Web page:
How Not to Do Customer Service

//How Not to Do Customer Service

How Not to Do Customer Service

Imagine my surprise when I read the flyer in my mailbox from the US Postal Service that suggested I install a new mailbox, at my expense, at the end of the cul de sac so “we can serve you better.”

As far as I can tell, the only one who benefits from this is the USPS because they can batch process 10 houses (if my neighbors do this) in less time than it takes for them to drive to each house.

While I can see the benefit to the USPS – faster time, less travel and less gas, I fail to see how this helps me.

On the other hand, I can see several distinct disadvantages to me:

1 The cost of installing a new post box.

2. The long walk to the end of the cul de sac (It’s five minutes. I timed it today.)

3. The enhanced threat of ID theft since the box is out of my sight.

Mind you, I love the USPS. I’ve had great service from them for many years, in many locations and have interacted with many workers who are superb. But when they tell me that this is being done for MY convenience, well let’s be honest. It is for their convenience.

How many times have you received messages from companies that were doing things for “your convenience” when in reality it was for their convenience? I might not mind them doing it, but they should be honest.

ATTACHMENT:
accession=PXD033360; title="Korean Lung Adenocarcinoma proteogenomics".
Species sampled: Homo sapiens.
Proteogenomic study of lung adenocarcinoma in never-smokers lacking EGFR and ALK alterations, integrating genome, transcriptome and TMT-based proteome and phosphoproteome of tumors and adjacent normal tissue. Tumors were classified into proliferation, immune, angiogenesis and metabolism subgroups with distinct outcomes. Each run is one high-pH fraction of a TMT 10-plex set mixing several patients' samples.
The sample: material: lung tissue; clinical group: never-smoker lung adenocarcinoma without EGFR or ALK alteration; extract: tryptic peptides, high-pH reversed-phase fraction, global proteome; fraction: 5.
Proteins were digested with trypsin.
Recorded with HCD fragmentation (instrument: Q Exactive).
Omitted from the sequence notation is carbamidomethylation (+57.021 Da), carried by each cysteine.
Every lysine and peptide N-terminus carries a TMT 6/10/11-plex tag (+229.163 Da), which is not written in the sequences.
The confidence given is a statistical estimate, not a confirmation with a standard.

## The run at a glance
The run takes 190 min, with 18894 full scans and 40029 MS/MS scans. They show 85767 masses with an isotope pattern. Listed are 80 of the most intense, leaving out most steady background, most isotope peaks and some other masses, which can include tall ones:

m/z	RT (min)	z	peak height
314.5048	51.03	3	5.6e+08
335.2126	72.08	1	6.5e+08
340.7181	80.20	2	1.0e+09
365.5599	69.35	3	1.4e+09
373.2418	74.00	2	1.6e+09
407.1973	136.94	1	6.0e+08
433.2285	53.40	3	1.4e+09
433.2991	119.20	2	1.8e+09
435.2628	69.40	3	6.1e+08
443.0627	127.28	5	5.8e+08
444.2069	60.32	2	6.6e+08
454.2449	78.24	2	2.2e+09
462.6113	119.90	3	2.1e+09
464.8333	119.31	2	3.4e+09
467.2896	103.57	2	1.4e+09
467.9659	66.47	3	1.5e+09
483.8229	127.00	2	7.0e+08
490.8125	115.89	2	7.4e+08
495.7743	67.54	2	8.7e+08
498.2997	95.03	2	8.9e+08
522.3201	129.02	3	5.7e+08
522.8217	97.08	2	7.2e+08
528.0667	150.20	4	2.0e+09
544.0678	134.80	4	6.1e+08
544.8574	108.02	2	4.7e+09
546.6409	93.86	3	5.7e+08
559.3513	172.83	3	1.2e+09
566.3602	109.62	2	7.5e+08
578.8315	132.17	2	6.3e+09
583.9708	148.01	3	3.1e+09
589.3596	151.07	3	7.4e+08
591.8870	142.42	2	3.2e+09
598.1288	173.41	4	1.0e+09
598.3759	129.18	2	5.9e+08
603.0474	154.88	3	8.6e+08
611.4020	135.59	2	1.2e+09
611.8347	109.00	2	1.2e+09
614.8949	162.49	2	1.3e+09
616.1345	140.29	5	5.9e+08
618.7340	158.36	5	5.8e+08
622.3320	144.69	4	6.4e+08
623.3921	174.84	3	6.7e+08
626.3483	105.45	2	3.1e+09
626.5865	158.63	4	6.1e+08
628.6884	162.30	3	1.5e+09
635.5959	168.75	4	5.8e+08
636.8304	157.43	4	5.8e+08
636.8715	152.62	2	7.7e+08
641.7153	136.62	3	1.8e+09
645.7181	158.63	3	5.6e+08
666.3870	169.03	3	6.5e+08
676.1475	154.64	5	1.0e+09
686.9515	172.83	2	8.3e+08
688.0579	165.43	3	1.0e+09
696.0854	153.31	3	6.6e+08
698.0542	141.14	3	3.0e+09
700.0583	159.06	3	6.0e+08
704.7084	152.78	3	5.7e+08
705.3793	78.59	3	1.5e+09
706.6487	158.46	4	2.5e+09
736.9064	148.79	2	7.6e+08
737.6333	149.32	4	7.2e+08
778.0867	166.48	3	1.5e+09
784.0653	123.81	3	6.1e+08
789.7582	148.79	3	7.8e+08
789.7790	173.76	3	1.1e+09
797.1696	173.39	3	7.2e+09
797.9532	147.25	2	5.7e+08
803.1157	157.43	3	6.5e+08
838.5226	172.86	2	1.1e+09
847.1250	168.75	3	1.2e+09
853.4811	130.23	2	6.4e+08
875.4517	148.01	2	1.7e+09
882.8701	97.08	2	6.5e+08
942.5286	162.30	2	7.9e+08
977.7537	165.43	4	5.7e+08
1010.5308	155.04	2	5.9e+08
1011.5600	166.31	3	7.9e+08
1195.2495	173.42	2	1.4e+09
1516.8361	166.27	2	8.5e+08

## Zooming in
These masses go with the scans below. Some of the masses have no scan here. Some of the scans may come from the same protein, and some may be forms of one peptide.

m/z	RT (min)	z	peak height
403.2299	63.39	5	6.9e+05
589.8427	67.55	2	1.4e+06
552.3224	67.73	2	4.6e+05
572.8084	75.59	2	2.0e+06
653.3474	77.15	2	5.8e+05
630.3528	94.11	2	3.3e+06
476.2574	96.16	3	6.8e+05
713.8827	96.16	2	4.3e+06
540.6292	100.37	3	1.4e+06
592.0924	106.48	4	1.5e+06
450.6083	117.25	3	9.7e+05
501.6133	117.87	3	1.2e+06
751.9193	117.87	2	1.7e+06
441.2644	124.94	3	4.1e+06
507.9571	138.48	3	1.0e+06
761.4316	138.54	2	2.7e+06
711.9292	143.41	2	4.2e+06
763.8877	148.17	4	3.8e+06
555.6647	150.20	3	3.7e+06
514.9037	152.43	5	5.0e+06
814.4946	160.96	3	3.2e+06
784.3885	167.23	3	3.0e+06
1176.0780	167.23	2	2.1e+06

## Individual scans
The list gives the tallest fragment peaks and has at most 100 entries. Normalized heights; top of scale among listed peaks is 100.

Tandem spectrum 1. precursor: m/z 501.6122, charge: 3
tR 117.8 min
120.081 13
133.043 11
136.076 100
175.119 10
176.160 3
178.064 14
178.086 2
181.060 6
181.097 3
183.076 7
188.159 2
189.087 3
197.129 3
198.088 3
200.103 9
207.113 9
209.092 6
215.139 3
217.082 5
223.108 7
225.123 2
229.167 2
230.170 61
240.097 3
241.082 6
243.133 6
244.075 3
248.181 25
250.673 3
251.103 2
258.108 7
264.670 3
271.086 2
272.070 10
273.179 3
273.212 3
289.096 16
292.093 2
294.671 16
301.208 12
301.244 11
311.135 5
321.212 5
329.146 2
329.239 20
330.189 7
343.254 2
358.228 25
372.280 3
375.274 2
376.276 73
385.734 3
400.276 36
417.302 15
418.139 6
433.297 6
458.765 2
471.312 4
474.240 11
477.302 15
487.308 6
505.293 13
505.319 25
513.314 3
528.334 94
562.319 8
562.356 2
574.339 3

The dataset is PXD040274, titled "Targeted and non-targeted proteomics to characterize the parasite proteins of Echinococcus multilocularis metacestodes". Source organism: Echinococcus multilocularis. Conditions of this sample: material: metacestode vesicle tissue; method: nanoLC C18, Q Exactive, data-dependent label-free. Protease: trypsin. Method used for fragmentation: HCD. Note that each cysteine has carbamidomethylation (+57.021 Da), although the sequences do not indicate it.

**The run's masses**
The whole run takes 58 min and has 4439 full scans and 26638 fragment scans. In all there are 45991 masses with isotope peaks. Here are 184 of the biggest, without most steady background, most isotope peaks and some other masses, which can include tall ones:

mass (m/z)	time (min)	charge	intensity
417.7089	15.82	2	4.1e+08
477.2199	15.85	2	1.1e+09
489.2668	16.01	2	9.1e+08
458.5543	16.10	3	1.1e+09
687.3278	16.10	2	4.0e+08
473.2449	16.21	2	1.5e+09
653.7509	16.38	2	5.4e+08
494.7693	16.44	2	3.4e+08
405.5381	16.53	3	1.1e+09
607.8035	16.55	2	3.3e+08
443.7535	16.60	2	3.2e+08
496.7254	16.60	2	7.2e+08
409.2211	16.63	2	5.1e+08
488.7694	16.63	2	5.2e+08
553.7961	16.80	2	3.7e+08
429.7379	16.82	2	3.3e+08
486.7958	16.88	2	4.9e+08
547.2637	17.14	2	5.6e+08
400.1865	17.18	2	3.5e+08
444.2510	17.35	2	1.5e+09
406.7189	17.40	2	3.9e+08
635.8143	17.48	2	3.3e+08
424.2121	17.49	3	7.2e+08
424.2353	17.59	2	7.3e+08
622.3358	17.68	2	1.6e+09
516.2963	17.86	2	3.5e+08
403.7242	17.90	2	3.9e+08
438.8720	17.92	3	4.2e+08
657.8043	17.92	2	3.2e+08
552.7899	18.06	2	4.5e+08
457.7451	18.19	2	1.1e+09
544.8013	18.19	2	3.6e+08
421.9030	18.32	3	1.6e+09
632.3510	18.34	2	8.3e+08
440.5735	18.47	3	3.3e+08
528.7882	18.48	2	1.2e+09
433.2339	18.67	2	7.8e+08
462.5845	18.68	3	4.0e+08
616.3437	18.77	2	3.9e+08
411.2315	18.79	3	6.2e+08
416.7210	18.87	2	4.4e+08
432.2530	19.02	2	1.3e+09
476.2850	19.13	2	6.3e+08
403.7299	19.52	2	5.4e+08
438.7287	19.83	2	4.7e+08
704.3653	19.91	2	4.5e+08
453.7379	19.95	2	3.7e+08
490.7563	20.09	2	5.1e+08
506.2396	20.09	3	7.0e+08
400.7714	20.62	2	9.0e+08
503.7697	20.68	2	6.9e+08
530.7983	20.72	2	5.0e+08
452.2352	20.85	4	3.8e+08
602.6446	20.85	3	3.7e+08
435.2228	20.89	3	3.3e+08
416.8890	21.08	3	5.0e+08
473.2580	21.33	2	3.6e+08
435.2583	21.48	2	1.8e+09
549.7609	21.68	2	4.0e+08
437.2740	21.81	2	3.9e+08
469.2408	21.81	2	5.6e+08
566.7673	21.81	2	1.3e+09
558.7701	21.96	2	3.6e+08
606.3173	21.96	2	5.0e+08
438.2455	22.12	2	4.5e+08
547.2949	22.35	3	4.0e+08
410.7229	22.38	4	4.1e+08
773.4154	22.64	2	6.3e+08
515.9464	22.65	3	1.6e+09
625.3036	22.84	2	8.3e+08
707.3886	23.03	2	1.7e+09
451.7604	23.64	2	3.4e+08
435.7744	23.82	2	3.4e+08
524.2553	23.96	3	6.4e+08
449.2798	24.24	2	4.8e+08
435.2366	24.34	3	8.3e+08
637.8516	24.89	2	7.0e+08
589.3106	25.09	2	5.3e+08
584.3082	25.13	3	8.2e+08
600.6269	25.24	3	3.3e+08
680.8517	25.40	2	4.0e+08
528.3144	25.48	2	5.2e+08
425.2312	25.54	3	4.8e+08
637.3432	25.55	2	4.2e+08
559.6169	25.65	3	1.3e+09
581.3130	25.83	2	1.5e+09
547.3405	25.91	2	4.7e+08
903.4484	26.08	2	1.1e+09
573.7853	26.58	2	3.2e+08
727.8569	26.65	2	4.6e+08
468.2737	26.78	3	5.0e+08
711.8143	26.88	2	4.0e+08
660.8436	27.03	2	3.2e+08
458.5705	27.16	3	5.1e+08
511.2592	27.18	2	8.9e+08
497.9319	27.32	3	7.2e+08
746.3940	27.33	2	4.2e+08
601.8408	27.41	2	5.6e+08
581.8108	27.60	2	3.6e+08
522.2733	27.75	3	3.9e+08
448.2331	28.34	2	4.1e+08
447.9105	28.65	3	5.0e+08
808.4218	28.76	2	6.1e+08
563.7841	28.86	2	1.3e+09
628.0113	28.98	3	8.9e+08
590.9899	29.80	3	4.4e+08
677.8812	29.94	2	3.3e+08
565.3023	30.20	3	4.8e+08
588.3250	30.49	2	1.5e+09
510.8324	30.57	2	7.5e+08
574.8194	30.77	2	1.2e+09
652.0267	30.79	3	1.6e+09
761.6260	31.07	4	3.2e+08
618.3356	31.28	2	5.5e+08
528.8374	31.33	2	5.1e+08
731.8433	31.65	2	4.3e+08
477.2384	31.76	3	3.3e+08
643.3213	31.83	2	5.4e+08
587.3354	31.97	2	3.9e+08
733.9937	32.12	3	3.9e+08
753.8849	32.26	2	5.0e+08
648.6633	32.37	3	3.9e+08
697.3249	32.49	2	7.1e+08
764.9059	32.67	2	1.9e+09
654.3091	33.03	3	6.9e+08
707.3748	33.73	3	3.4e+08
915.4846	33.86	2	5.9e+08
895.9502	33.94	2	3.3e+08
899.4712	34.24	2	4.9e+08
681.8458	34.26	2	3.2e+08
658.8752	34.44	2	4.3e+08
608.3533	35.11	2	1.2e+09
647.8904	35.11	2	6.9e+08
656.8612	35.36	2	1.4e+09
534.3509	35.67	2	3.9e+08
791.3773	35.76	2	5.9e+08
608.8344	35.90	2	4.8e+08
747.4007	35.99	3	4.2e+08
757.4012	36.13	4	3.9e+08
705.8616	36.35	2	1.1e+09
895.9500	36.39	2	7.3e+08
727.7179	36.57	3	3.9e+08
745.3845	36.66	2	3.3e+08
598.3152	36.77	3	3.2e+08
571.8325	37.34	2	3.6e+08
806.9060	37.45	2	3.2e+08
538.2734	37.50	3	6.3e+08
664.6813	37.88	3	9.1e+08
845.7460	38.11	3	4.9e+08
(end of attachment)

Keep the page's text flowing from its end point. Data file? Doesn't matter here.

Their message might have said:

“To help cut our massive expenses and to help try to keep postal prices low, may we suggest that you and your neighbors install a group mailbox at the entrance to your cul de sac? This will help us save gas and route the mail faster, so you could get your mail earlier in the day. We realize this might cause you to buy a new mailbox and walk a little bit, but you’d be doing your part to help keep our system of Democracy alive for everyone.”

Okay, that last line was a bit thick!

So, I ask you, as a marketer, are you forcing down a new directive to your customers in the name of helping them, when it really just helps you? I think of self-servicing teleseminars that sell rather than tell, of surveys that are really about capturing demographic information rather than adjusting services to fit their needs. The list goes on and on.

If so, reconsider. Customers aren’t dumb. And they vote with their pocketbooks and their feet.

Dan Janal is a very successful entrepreneur, professional speaker and marketing coach who helps clients build their businesses by improving their strategy for using publicity, marketing, Internet marketing, e-commerce and sales. For more information, go to

This article can be re-printed on your website, blog or ezine.

By |2016-11-28T23:38:23+00:00August 4th, 2010|Marketing|0 Comments

About the Author:

Dan Janal, author of "Write Your Book In A Flash!" helps leaders write books so they can get more clients and sell more products. My clients get terrific results from my coaching, developmental editing and ghostwriting. For info, go to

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